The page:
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Cell transplant lets paralysed dog walk

Paralysed dogs began to walk again after they were injected with cells grown from the lining of their nose, according to Cambridge University scientists. The pets had all suffered spinal injuries, which prevented them from using their back legs. The team hopes that the technique could eventually have a role in the treatment of human patients, the BBC reported.

The study, which has been published in the neurology journal Brain, is also the first to test the transplant in “real-life” injuries rather than laboratory animals. The only part of the body where nerve fibres continue to grow in adults is the olfactory system.

 Found at the back of the nasal cavity, olfactory ensheathing cells (OEC) surround the receptor neurons that both enable us to smell and convey these signals to the brain. The nerve cells need constant replacement, which is promoted by the OECs.

In the study, funded by the Medical Research Council, the dogs had olfactory ensheathing cells from the lining of their nose removed. These were grown and expanded for several weeks in the laboratory.

Of 34 pet dogs on the proof of concept trial, 23 had the cells transplanted into the injury site - the rest were injected with a neutral fluid.

Many of the dogs that received the transplant showed considerable improvement and were able to walk on a treadmill with the support of a harness. None of the control group regained use of its back legs.

Cancer-promoting` protein holds promise for Alzheimer’s

Danish scientists have found that a “harmful” protein that is known to spread cancer cells around the body could hold the key to allowing the brain to repair itself.

The finding is a potentially significant breakthrough in the treatment of severe brain injuries and could help those suffering from neurodegenerative disorders, such as Alzheimer’s disease, said the scientists at the University of Copenhagen.

They found that the protein S100A4 plays a crucial role in brain protection and repair.
Scientists have known the protein as a key factor in metastasis, or the spread of cancer. It is not found in the brains of healthy individuals.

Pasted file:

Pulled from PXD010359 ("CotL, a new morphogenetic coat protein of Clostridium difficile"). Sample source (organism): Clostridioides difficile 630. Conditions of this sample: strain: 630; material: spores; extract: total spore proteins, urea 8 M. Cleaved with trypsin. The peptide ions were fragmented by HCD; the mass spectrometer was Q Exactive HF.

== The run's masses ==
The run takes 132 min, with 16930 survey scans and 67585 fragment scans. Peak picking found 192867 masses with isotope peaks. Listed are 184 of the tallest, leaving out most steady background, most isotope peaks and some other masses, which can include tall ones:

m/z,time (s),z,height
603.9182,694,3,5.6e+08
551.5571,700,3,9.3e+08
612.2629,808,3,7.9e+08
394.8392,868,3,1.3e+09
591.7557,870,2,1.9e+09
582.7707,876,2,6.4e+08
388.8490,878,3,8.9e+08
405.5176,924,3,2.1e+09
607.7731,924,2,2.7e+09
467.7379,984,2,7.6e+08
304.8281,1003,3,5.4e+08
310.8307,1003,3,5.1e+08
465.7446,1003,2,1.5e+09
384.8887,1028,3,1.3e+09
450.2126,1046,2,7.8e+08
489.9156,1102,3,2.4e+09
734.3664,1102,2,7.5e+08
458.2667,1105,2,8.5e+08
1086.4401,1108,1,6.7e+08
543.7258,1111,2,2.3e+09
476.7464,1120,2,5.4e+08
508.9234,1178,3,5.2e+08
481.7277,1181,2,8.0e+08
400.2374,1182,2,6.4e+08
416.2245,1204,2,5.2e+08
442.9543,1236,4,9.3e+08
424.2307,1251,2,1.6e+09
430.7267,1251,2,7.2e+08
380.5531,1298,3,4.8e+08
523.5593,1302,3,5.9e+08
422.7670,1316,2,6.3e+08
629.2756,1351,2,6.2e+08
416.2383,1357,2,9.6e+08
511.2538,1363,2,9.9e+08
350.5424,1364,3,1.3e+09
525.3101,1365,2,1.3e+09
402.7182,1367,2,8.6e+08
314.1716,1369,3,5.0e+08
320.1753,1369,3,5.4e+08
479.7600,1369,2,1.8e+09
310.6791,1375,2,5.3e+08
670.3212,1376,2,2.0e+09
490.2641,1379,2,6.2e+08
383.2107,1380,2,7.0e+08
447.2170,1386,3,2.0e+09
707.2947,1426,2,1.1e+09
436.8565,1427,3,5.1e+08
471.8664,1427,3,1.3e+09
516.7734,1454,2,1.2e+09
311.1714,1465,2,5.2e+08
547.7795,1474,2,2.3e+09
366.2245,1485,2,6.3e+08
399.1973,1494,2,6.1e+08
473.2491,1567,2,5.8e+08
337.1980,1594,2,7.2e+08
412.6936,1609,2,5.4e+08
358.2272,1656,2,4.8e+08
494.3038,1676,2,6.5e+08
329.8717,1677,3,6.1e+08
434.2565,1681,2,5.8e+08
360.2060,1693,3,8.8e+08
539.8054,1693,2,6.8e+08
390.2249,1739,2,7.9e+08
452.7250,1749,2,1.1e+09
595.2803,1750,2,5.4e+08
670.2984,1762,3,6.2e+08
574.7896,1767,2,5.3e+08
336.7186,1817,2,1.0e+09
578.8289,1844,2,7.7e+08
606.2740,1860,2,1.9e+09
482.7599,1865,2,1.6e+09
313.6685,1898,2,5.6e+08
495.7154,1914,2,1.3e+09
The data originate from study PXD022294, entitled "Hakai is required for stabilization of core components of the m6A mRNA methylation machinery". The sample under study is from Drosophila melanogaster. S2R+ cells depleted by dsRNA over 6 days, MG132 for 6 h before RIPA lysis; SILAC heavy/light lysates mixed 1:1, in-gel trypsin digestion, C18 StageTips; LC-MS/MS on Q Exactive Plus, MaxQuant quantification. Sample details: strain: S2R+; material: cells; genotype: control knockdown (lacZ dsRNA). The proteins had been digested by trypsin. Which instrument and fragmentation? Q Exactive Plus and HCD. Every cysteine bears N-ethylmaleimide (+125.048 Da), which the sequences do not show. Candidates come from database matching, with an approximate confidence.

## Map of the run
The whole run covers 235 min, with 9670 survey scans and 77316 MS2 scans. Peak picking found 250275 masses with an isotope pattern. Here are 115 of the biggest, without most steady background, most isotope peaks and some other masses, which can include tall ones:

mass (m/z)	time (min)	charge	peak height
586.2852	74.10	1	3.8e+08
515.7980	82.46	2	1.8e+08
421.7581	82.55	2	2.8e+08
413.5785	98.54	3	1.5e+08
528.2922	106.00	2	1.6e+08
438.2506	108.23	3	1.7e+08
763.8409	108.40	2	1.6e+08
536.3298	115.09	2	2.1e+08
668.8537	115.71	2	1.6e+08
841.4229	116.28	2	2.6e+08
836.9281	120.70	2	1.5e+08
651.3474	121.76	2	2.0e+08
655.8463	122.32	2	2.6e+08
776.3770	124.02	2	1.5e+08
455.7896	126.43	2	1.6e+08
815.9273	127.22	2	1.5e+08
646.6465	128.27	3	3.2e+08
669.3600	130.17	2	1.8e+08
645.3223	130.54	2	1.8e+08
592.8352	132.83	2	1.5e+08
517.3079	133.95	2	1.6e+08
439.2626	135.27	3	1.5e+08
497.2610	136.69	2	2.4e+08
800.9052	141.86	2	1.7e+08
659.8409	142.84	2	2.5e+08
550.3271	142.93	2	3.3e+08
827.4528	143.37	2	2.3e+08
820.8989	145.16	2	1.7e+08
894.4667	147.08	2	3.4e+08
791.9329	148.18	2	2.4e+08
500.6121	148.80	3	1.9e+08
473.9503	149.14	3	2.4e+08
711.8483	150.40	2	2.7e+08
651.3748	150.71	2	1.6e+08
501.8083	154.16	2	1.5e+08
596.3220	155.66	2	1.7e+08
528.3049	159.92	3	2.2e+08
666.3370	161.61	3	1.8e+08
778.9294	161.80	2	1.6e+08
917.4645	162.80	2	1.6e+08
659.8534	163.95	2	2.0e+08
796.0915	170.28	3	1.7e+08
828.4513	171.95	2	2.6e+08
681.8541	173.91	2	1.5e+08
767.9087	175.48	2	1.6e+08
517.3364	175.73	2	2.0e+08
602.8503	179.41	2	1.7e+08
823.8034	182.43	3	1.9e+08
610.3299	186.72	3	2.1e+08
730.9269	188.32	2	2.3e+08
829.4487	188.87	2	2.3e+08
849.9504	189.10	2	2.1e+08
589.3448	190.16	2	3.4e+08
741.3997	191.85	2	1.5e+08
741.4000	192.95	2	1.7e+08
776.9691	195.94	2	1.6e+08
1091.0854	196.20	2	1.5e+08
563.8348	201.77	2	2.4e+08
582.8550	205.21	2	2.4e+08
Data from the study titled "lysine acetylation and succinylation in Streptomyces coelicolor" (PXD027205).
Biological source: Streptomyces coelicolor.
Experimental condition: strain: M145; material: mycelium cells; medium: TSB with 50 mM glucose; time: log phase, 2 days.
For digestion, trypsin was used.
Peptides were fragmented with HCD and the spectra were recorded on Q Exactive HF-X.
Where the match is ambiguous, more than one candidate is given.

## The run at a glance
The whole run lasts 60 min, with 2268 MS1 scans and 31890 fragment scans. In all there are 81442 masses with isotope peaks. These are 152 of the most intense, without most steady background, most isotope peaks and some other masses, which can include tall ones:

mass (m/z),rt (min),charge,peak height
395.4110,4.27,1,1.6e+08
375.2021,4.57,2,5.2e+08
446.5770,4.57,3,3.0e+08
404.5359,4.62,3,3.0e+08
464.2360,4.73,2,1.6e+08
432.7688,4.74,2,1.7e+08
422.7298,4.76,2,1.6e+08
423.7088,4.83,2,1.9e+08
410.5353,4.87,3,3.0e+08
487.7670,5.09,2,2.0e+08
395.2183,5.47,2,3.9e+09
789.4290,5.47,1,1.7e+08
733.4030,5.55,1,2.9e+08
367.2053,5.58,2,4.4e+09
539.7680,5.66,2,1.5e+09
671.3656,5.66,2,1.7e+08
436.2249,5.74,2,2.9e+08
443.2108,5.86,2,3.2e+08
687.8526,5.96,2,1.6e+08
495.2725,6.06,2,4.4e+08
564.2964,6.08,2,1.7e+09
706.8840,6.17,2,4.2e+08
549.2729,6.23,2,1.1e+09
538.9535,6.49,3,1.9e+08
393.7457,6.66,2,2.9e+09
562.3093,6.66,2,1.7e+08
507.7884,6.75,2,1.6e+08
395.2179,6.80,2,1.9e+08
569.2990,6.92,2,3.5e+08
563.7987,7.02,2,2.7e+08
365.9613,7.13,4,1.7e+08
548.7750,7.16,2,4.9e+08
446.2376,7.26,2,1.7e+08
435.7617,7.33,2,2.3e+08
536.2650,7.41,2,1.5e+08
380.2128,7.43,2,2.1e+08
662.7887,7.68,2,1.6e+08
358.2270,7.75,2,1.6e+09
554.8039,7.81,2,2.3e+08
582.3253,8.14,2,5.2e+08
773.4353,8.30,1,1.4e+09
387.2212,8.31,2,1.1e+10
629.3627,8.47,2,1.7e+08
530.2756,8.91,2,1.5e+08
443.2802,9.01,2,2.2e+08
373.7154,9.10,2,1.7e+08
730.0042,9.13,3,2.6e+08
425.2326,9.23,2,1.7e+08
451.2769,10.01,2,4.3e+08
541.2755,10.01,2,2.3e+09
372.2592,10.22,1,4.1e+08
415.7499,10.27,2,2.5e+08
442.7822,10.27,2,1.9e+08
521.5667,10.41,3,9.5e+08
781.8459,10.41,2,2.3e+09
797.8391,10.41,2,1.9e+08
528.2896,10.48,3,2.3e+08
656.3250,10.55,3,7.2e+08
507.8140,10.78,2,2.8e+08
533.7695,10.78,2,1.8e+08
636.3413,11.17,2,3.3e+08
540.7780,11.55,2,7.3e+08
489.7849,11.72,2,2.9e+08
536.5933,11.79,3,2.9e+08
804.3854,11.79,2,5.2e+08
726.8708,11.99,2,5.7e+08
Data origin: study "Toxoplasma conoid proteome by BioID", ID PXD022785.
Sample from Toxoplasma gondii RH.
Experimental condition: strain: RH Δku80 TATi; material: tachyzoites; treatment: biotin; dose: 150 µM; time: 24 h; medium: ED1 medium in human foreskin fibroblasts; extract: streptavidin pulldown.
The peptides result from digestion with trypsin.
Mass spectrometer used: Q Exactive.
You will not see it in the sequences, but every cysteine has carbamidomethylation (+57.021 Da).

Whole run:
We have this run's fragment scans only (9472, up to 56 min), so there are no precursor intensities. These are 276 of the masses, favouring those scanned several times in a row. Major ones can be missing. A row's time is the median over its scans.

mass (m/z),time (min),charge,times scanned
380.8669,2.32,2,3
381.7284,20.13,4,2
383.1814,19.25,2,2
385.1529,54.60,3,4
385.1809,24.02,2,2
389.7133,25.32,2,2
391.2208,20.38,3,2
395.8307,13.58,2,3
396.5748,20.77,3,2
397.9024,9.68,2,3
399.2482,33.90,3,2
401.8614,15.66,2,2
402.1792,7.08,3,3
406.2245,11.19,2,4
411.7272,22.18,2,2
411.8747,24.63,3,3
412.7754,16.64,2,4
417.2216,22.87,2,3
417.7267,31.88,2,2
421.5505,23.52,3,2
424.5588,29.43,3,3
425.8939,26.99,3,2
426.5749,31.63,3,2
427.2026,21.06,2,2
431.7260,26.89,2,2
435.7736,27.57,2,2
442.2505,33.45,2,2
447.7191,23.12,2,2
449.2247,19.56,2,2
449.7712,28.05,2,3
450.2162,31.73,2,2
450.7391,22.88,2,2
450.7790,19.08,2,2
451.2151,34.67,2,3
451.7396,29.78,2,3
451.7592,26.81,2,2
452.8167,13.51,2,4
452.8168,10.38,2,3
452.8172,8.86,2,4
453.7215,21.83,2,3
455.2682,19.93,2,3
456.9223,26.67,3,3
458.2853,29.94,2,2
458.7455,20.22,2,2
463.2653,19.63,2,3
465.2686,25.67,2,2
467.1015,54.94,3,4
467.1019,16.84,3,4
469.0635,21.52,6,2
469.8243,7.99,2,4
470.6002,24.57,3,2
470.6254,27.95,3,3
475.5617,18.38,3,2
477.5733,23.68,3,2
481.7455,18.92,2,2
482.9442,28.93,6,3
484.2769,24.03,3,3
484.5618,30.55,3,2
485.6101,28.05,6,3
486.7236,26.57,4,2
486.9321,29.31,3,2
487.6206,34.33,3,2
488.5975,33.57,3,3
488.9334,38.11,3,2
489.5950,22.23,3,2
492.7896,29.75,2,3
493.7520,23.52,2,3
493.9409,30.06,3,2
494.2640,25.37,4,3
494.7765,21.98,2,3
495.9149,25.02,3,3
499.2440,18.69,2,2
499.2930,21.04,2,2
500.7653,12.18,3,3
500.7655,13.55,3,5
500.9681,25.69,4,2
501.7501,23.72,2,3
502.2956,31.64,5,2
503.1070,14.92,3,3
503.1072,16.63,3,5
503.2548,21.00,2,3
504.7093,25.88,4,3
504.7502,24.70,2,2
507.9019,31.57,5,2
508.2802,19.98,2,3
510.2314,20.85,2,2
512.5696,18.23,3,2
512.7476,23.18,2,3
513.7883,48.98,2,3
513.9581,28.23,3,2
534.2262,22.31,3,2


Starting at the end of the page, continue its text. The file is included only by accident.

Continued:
“This protein is not normally in the brain, only when there’s trauma or degeneration,” the Daily Express quoted lead researcher Oksana Dmytriyeva as saying. “When we deleted the protein in mice, we discovered their brains were less protected and less able to resist injury. We were surprised to find this protein in this role as we thought it was purely a cancer protein.

“We are very excited and hope the finding will eventually benefit people who need treatment for neurodegenerative disorders like Alzheimer’s, though obviously we have a long way to go,” Dmytriyeva added.

The scientists also found the protein “activates” previously disabled signalling pathways in the brain.

Smartphone screen that can identify knuckle touch

A computer scientist has built a prototype smartphone that can differentiate between touches from the knuckle, fingertip and even fingernail.

Chris Harrison from Carnegie Mellon University in Pittsburg, Pennsylvania, modified a Samsung Galaxy S3 smartphone to run on his FingerSense software. The modified Smartphone has a small vibration sensor that looks for the acoustic and vibrational differences between the three types of touch.

For example, a fingertip could help select an object while a knuckle tap could act like the right-click on a computer mouse and open up a submenu. “A big problem with touchscreens right now is that they are very simplistic, relative to the capability of our hands,” Harrison said.

“We could do so much more,” he said.
He said that the sensor is a standard piece of electronics, which could be added to any Smartphone’s main circuit board.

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